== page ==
Power from above: Mosque in Mumbai to slash bill by Rs 30K

The seventh mosque in Mumbai to make the switch, the mosque recently installed a 25-kilowatt power (kWp) solar plant at a cost of Rs 14 lakh.

Mumbai : 15 Oct, 2018 (Hindustan Times)

Taqwa Masjid in Byculla (HT PHOTO)

Taqwa Masjid in Byculla has joined the growing list of religious institutions in the city to switch to solar power for electricity generation. The seventh mosque in Mumbai to make the switch, the mosque recently installed a 25-kilowatt power (kWp) solar plant at a cost of Rs 14 lakh.

The switch was made as a long-term solution to the hike in electricity bills owing to an increase in the number of electronic appliances used in the premises. Taqwa Masjid’s solar plant will generate 95.8 units daily and 35,000 units annually. Comprising of 72 panels, electricity is generated from a single inverter.

Muhammad Sohail Shaikh, chief operating officer (COO) of MSS Greentech, which set up the plant at the mosque, said, “Mosques that operate on a larger scale can afford to switch to solar power plants. For a small mosque like the Taqwa Masjid, the trustees have done a great job.”

According to the Ministry of New and Renewable Energy (MNRE), a 25-kWp system mitigates carbon dioxide emissions by 769 tonnes over 10 years, which is equivalent to planting 1,230 full-grown teak trees.

The mosque is running 90% on solar energy, which comprises 25 kWp out of 28 kWp every day and aims to reduce the electricity bill from Rs 33,000 to Rs 3,000 every month. “We will receive free electricity for 20 years once we recover the cost by 2021-22, which will help us save money in the long run,” said Imran Sahab Taqwa, trustee, Taqwa Masjid.

Any amount of electricity produced by Taqwa Masjid in excess will be sent back to the local power gird and the units will be credited, since it’s a net-metred project set up by MSS Green Tech.

Ajay Marathe, 61, environmentalist, said, “Any other power generation, apart from solar energy, requires burning and releasing of gases such as carbon dioxide. Meanwhile, nuclear energy has safety concerns. Solar power plants doesn’t require anything, as it is an independent source of energy.”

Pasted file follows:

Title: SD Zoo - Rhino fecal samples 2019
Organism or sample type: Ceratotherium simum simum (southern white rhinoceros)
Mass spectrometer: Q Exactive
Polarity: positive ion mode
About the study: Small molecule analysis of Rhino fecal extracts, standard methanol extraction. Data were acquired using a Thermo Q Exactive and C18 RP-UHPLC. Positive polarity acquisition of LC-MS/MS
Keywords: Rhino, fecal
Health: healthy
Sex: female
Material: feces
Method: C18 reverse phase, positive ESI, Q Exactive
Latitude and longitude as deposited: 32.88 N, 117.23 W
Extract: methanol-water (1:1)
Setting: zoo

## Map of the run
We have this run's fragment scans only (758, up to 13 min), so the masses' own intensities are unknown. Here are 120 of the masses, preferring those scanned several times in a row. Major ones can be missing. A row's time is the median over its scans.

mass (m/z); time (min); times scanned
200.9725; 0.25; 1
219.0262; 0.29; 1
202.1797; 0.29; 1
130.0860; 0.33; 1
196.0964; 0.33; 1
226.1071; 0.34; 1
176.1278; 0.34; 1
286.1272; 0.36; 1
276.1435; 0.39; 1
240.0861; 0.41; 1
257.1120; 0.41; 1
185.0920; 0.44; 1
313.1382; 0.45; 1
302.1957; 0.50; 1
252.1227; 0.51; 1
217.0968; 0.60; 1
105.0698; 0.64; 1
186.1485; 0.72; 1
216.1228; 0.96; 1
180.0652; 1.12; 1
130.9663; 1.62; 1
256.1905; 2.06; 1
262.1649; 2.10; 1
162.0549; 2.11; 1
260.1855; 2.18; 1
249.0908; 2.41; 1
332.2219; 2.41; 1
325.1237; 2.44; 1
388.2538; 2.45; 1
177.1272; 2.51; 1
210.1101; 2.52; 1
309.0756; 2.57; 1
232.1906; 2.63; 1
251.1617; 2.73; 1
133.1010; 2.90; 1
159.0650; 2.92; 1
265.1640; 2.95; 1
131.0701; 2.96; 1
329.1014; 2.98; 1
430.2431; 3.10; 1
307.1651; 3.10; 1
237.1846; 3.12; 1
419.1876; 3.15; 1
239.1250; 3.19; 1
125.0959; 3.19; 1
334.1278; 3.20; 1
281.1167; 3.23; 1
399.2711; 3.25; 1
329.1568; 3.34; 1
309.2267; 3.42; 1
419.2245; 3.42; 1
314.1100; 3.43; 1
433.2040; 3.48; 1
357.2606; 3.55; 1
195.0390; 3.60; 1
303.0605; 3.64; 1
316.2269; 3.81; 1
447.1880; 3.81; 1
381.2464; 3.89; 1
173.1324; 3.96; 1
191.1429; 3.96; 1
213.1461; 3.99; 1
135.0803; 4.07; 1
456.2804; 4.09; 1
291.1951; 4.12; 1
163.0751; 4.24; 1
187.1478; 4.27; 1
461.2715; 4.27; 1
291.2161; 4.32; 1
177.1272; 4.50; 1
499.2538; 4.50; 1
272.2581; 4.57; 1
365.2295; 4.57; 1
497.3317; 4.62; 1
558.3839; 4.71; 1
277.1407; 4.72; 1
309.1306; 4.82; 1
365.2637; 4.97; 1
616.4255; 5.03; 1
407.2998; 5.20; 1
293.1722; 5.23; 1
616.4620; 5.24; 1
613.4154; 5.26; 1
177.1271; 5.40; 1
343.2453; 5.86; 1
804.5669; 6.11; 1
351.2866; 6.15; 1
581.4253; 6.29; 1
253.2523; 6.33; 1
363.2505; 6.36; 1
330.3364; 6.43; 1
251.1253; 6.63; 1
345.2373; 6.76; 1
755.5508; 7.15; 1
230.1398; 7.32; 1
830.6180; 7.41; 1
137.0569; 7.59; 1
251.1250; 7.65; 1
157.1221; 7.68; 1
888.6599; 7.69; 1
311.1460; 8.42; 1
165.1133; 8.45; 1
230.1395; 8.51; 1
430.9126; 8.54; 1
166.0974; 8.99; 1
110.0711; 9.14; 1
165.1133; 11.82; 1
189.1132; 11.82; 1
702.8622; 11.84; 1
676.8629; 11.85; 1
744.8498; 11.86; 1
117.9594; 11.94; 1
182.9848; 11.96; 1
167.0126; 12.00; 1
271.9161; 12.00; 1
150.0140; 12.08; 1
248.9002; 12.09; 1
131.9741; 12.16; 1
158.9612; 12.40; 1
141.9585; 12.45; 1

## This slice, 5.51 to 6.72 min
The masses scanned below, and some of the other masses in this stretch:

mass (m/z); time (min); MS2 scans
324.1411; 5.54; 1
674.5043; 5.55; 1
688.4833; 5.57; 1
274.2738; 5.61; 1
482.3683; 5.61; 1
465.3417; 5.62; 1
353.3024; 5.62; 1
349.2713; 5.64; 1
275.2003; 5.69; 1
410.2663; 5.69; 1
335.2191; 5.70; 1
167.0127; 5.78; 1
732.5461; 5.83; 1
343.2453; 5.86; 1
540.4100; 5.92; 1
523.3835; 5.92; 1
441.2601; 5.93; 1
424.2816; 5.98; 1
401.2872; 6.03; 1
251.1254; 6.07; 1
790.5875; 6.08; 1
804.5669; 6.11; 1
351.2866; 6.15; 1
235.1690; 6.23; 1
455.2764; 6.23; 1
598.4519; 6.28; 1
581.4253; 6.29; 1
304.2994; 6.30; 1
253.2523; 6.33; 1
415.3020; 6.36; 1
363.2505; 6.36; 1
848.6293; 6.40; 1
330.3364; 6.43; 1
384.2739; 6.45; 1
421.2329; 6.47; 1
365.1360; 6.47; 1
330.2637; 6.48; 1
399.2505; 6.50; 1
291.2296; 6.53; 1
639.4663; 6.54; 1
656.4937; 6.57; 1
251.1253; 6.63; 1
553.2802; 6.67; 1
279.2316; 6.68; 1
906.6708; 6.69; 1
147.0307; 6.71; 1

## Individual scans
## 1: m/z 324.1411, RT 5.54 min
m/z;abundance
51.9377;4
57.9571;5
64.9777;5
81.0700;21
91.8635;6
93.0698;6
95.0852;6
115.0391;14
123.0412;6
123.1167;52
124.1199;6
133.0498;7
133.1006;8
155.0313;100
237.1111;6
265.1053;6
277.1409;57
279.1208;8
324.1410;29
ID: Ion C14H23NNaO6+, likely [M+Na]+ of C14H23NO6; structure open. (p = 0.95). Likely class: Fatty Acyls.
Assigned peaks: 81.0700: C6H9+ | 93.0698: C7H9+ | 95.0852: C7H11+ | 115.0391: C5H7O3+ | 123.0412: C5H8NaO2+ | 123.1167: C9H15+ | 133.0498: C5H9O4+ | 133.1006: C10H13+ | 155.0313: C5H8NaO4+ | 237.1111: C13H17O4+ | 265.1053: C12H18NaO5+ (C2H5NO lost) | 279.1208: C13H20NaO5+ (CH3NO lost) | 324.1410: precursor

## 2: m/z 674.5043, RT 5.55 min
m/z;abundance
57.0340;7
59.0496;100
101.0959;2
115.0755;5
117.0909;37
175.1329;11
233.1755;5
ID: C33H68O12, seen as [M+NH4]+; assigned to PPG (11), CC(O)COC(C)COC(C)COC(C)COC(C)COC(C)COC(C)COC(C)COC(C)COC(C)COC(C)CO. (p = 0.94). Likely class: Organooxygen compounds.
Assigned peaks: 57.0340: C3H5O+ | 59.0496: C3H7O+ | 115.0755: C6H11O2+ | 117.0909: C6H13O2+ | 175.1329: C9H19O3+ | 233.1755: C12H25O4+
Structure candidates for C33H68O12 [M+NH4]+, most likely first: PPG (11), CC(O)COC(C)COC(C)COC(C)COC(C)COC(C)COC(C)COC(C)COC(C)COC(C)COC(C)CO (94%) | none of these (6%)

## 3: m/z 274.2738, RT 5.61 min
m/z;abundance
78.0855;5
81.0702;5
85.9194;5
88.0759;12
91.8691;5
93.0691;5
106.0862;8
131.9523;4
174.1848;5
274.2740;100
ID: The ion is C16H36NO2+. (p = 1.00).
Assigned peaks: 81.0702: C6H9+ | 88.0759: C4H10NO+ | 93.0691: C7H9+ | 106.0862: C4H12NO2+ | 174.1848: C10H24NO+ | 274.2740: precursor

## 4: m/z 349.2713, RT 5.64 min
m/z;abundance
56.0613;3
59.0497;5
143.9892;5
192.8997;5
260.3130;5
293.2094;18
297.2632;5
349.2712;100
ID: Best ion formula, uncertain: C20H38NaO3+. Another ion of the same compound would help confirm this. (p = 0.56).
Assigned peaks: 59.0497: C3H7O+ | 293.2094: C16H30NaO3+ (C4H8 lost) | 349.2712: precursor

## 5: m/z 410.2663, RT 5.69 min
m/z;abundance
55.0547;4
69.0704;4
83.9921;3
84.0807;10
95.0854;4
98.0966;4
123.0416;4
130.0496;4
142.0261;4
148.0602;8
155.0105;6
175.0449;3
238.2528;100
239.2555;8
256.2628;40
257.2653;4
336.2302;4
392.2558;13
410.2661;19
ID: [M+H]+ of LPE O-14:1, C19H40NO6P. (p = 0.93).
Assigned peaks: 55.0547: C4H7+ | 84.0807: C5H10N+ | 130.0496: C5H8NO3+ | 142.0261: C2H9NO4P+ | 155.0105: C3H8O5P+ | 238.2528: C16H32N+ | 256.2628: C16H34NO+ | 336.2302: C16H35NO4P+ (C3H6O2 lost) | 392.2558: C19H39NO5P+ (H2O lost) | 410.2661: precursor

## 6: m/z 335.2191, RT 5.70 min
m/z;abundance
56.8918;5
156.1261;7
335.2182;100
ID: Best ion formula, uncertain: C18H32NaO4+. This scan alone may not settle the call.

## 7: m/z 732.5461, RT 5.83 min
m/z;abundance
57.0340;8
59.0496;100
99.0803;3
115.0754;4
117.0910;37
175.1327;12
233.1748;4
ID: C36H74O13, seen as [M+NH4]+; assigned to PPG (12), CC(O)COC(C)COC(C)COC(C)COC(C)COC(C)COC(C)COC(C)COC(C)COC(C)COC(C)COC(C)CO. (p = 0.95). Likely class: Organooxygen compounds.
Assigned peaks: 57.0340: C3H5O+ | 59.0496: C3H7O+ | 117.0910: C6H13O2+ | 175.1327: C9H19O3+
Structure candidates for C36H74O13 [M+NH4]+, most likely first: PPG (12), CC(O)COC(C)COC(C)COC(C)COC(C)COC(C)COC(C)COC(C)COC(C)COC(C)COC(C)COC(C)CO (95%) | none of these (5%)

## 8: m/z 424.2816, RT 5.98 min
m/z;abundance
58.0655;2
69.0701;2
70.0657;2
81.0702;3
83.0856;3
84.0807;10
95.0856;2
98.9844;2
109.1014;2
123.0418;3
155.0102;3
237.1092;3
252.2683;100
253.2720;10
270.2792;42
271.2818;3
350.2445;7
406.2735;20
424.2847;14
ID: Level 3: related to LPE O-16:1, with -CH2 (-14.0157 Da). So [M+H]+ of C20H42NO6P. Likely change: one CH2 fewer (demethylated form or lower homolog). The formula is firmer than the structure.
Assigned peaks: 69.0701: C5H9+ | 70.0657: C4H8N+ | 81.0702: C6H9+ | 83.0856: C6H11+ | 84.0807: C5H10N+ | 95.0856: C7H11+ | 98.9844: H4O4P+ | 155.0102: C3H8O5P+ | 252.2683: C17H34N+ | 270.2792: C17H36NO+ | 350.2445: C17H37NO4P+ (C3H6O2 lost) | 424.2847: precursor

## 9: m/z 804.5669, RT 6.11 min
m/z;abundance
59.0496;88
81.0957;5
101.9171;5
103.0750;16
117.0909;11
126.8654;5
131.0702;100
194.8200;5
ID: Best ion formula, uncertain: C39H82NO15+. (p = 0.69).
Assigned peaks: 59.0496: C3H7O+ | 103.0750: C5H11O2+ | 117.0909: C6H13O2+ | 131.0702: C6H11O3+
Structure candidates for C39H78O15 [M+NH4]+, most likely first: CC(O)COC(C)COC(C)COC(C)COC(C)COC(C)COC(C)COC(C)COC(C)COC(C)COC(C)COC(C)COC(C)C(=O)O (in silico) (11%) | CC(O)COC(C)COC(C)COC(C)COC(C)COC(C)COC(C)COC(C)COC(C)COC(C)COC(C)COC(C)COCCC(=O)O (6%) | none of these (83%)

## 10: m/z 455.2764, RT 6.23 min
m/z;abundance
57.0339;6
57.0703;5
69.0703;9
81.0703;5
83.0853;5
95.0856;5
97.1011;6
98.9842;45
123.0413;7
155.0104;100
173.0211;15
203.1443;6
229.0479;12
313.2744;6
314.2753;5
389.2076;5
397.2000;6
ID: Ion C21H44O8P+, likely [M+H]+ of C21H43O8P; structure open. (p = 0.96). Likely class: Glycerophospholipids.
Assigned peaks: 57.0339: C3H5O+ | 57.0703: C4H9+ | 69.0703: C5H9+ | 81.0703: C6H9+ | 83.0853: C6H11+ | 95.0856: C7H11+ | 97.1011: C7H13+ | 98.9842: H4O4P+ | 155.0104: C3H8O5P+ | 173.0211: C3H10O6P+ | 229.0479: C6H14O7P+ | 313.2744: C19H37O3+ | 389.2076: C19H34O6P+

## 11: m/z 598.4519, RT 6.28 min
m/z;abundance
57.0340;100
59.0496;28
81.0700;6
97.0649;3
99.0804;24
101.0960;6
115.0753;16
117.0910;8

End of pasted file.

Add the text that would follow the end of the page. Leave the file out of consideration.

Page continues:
Minara Masjid at Mohammed Ali Road was the first mosque in Mumbai to go solar, followed by Zakaria Masjid in Masjid Bunder, Jama Masjid in Kalbadevi, Madarsa-e-Mohammadiya in Agripada, Hakim Dayam Masjid near JJ Hospital, and Jama Masjid in Bandra.

“After a lot of struggle and putting religious figures in the limelight, the concept of going solar has now been accepted by the entire Muslim community. Many other mosques are also installing solar plants,” said Shaikh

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Warning: Climate change has come home

As IPCC Weighs Implications Of Temperature Rise For The Planet, TOI Looks At Impact Of Warming On Mumbai & Maharashtra

Mumbai: 9 Oct, 2018 (Times of India)

The Intergovernmental Panel on Climate Change’s latest report, released on Monday, suggests that a 1.5 Celsius degree rise in global average temperature could have a huge impact in developing countries in the form of heatwaves, floods, droughts and water scarcity. Although the IPCC report does not make city-specific projections, TOI rounds up what we know so far about climate trends in Mumbai and Maharashtra.

The latest IPCC report’s findings suggest that coastal megacities such as Mumbai are particularly vulnerable to the impact of global warming, thanks to a combination of large populations, urbanization and increasingly extreme weather. Here’s what Mumbai’s weathervane shows.

Extreme rainfall

This year’s monsoon saw extremely heavy rain for a few days in June and July followed by a long dry spell. This pattern is increasingly becoming the norm, says K S Hosalikar, India Meteorological Department’s deputy director-general (western region). “We used to witness widespread monsoon through the four monsoon months. But now we are seeing rainfall in June-July and then there is nothing,” he said, adding, “So, this clearly shows a rise in severe weather, which is the early signature of global warming.”